It would be hard for anyone to deny that coffee has become increasingly more popular in the US within the last few decades. With cafes like Starbucks popping up on every corner, and home baristas taking the plunge into the world of specialty coffee, it’s no surprise that as we drink more coffee, we’d be drinking less of something else. In this case, that something is soda.
Now, while all of this makes sense, something about these former soda drinkers might surprise you, most of them are young people. People between the ages of 18 and 24 are among those who have begun substituting coffee for soda. Looking at this demographic, the first thing that comes to mind is college students. I know that in college I guzzled coffee like I had a wooden leg, and I haven’t stopped since. Cafes suit the “on the go” lifestyle of college students and as we become more and more conscious of our health, alternatives to sugary drinks become even more attractive. In my last article regarding coffee and soda, I took a look at a press release from the American Academy of Neurology, linking increased soda drinking with an increased risk of depression, and increased coffee drinking with a lowered risk.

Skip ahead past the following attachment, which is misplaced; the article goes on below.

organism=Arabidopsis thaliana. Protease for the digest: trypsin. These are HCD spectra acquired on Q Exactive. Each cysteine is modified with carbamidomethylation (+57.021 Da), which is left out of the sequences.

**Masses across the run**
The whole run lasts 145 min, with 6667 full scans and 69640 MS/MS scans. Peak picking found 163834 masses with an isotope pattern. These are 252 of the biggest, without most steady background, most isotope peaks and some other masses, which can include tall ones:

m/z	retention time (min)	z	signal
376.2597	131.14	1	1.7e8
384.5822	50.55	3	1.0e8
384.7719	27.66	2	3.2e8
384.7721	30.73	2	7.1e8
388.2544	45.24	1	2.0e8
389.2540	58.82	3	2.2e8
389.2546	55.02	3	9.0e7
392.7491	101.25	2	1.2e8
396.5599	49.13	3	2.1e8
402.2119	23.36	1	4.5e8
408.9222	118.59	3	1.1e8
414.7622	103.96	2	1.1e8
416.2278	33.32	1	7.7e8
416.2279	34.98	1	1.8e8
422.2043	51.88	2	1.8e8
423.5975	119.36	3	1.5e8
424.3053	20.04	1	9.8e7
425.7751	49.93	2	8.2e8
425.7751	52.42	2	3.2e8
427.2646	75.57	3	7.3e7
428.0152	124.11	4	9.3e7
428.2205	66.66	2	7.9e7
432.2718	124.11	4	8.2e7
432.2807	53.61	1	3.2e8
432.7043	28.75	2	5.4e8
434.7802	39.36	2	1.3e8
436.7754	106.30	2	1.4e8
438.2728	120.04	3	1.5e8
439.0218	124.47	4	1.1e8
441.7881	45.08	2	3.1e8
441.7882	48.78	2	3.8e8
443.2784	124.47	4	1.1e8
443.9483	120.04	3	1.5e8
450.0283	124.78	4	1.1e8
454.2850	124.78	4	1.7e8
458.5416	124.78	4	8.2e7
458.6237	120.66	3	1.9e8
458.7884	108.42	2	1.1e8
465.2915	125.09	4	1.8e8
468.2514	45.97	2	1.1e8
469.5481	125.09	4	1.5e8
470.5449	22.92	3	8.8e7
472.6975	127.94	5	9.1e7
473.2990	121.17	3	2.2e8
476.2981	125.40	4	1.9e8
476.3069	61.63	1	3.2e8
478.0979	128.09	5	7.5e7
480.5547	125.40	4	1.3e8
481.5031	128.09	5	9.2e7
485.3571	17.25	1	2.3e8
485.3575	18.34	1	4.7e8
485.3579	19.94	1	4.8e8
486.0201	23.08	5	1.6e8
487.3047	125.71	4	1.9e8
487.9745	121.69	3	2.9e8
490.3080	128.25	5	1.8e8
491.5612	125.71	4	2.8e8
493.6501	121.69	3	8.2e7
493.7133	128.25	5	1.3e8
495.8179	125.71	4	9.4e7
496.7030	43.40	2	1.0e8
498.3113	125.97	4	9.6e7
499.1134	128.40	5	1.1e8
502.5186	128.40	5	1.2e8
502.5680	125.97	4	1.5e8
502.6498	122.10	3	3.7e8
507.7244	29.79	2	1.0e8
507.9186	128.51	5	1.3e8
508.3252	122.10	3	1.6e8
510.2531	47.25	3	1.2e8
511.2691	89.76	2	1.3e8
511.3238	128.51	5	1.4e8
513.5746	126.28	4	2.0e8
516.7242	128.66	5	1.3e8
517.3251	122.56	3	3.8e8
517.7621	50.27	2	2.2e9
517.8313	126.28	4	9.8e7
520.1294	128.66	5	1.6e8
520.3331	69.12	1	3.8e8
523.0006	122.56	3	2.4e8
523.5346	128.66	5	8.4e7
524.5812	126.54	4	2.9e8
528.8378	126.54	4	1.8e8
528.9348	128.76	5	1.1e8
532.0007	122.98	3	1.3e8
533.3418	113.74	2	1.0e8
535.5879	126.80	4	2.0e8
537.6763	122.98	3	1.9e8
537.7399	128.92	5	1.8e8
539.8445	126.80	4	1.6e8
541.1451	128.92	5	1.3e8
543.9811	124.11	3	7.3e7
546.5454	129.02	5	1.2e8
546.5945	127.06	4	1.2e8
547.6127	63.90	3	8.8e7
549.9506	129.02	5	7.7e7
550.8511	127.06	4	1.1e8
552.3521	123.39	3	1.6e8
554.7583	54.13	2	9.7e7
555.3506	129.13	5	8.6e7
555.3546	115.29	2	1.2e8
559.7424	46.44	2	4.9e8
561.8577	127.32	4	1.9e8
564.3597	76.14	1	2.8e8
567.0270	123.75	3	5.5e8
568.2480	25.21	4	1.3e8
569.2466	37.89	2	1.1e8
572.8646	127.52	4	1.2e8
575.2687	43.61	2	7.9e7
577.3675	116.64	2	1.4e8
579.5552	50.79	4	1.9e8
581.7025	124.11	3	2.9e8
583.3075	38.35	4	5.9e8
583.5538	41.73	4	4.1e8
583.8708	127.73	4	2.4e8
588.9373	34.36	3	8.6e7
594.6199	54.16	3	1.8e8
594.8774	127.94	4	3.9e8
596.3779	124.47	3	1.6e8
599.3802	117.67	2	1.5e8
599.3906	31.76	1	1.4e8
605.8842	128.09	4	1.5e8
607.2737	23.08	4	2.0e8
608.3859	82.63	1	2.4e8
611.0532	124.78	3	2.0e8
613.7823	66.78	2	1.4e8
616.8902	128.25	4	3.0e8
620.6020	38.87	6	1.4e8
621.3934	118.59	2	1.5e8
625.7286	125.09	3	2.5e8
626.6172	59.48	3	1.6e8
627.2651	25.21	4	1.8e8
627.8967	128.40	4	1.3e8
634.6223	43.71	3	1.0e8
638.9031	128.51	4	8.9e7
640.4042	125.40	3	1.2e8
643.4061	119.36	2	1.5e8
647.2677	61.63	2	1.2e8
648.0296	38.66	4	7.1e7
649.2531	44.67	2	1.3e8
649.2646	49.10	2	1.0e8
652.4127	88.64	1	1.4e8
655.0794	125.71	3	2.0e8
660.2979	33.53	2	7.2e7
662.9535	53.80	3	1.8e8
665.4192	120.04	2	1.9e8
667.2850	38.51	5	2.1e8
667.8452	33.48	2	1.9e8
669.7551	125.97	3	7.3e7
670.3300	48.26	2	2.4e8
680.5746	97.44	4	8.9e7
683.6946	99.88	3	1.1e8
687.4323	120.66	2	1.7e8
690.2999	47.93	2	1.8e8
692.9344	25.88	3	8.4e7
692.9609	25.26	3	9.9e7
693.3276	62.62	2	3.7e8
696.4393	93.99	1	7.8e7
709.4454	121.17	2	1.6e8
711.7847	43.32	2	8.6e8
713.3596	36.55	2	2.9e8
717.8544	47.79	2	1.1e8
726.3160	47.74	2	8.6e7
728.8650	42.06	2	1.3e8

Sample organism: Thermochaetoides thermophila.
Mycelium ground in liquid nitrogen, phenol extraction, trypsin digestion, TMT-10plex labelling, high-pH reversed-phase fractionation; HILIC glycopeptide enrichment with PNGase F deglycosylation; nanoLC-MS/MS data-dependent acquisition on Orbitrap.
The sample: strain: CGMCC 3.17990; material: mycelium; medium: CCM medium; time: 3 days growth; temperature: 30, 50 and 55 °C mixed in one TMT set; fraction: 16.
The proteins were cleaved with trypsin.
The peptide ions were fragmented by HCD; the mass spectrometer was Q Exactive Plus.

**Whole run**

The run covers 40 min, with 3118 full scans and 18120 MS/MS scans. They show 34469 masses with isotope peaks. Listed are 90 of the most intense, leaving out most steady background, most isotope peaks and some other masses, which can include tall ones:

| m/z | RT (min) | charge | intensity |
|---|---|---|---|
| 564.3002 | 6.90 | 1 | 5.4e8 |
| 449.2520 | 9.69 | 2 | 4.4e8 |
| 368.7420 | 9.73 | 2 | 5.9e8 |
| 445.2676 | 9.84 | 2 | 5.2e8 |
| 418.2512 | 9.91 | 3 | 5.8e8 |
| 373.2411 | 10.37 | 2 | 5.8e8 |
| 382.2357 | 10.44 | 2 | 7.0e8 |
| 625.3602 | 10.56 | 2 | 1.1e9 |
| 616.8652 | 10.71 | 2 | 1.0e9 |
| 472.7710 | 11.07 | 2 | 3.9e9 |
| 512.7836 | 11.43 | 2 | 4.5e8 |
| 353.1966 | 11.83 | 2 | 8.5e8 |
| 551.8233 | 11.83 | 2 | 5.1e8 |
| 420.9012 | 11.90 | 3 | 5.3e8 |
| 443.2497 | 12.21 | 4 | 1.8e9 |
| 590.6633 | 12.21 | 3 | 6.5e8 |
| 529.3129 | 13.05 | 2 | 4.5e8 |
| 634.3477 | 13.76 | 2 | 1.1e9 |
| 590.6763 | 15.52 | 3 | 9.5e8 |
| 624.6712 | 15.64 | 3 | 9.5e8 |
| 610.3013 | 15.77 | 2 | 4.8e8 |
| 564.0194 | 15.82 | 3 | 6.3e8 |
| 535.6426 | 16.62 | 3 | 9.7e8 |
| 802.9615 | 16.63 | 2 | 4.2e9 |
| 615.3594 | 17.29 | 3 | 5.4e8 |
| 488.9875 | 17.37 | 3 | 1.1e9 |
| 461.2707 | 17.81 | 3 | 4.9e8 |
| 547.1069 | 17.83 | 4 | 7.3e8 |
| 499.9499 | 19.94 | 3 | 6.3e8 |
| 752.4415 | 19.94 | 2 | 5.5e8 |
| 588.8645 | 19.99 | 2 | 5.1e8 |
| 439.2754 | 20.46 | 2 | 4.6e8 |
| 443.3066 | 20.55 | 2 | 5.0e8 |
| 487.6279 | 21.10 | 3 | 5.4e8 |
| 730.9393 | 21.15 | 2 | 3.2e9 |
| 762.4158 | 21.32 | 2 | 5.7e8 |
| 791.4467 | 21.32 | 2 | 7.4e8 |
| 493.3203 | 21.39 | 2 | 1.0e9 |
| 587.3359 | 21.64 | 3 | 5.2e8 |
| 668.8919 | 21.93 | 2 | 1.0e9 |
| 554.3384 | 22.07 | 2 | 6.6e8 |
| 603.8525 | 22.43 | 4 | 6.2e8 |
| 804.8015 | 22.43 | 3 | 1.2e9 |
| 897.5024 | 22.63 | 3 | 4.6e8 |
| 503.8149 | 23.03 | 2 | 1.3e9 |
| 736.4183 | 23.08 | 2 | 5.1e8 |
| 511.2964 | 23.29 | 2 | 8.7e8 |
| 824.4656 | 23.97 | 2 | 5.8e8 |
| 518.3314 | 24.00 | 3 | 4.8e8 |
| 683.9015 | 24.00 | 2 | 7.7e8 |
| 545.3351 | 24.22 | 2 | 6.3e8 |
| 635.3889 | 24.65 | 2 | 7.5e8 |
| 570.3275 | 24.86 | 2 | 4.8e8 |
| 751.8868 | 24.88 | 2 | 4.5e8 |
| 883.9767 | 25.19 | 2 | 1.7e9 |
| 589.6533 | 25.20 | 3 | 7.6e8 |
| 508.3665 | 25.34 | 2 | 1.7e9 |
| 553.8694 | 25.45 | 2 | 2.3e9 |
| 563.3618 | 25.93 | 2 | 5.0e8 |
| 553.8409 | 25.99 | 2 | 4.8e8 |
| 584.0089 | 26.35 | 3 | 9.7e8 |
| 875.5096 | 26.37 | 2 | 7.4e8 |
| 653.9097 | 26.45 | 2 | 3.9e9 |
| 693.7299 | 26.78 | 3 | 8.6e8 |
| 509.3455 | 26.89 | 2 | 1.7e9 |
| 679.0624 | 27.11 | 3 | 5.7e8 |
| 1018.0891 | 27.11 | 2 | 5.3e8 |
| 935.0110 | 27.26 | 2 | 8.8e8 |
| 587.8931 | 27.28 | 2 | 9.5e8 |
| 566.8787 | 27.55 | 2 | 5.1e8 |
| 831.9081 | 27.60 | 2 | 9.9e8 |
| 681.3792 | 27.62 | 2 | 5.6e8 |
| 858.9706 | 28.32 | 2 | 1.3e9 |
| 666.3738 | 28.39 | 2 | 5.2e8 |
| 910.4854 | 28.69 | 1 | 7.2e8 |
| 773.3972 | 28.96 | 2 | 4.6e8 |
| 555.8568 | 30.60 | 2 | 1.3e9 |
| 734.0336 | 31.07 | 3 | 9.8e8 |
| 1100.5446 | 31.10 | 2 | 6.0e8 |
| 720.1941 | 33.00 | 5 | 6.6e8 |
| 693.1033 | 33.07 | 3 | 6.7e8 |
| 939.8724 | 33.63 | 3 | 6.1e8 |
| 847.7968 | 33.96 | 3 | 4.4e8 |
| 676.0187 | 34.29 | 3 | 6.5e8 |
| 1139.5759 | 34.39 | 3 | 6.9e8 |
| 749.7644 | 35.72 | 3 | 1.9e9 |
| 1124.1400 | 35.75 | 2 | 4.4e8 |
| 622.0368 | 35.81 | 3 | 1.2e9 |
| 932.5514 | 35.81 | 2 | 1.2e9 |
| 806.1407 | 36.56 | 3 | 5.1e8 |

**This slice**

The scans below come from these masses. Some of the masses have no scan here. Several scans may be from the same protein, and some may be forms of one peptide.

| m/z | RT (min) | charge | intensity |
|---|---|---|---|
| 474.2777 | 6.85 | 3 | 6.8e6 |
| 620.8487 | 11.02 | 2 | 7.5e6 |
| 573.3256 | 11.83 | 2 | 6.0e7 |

The last, and possibly the largest facet to trend is the rise of coffee culture, which is a global phenomenon. Among our own citizens as well as those in India and China, more and more people with disposable incomes (middle class young people primarily) are flocking to cafes for a place to sit back, socialize, and sip on a latte. Why else would Starbucks be pushing so hard in the Asian market? And, according to a graph published in The Atlantic Magazine, soda revenues have decreased rather steeply from 2005 to present, whereas coffee revenues have been steadily increasing.
Declining revenues don’t mean that soda is going away forever however. New alternatives to traditionally buying a 12 pack or a 2 liter at the store, such as the popular Soda Stream, provide people with a means to still enjoy soda in a more affordable and environmentally friendly way. The point is, people still drink soda, and still enjoy soda, despite the dangers associated with it and the efforts of some politicians to better control it. The beverage as a whole has come under a lot of scrutiny lately, scrutiny which has caused it to be shunned in favor for coffee (in some cases).
I can’t say I’m super surprised by things happening the way they are, I’m actually quite happy about it. Personally, I don’t drink that much soda, and with all I’ve been reading lately, I’m just fine with that. At the end of the day, there’s really only so much you can drink of anything, and in my case, I’d prefer it was coffee.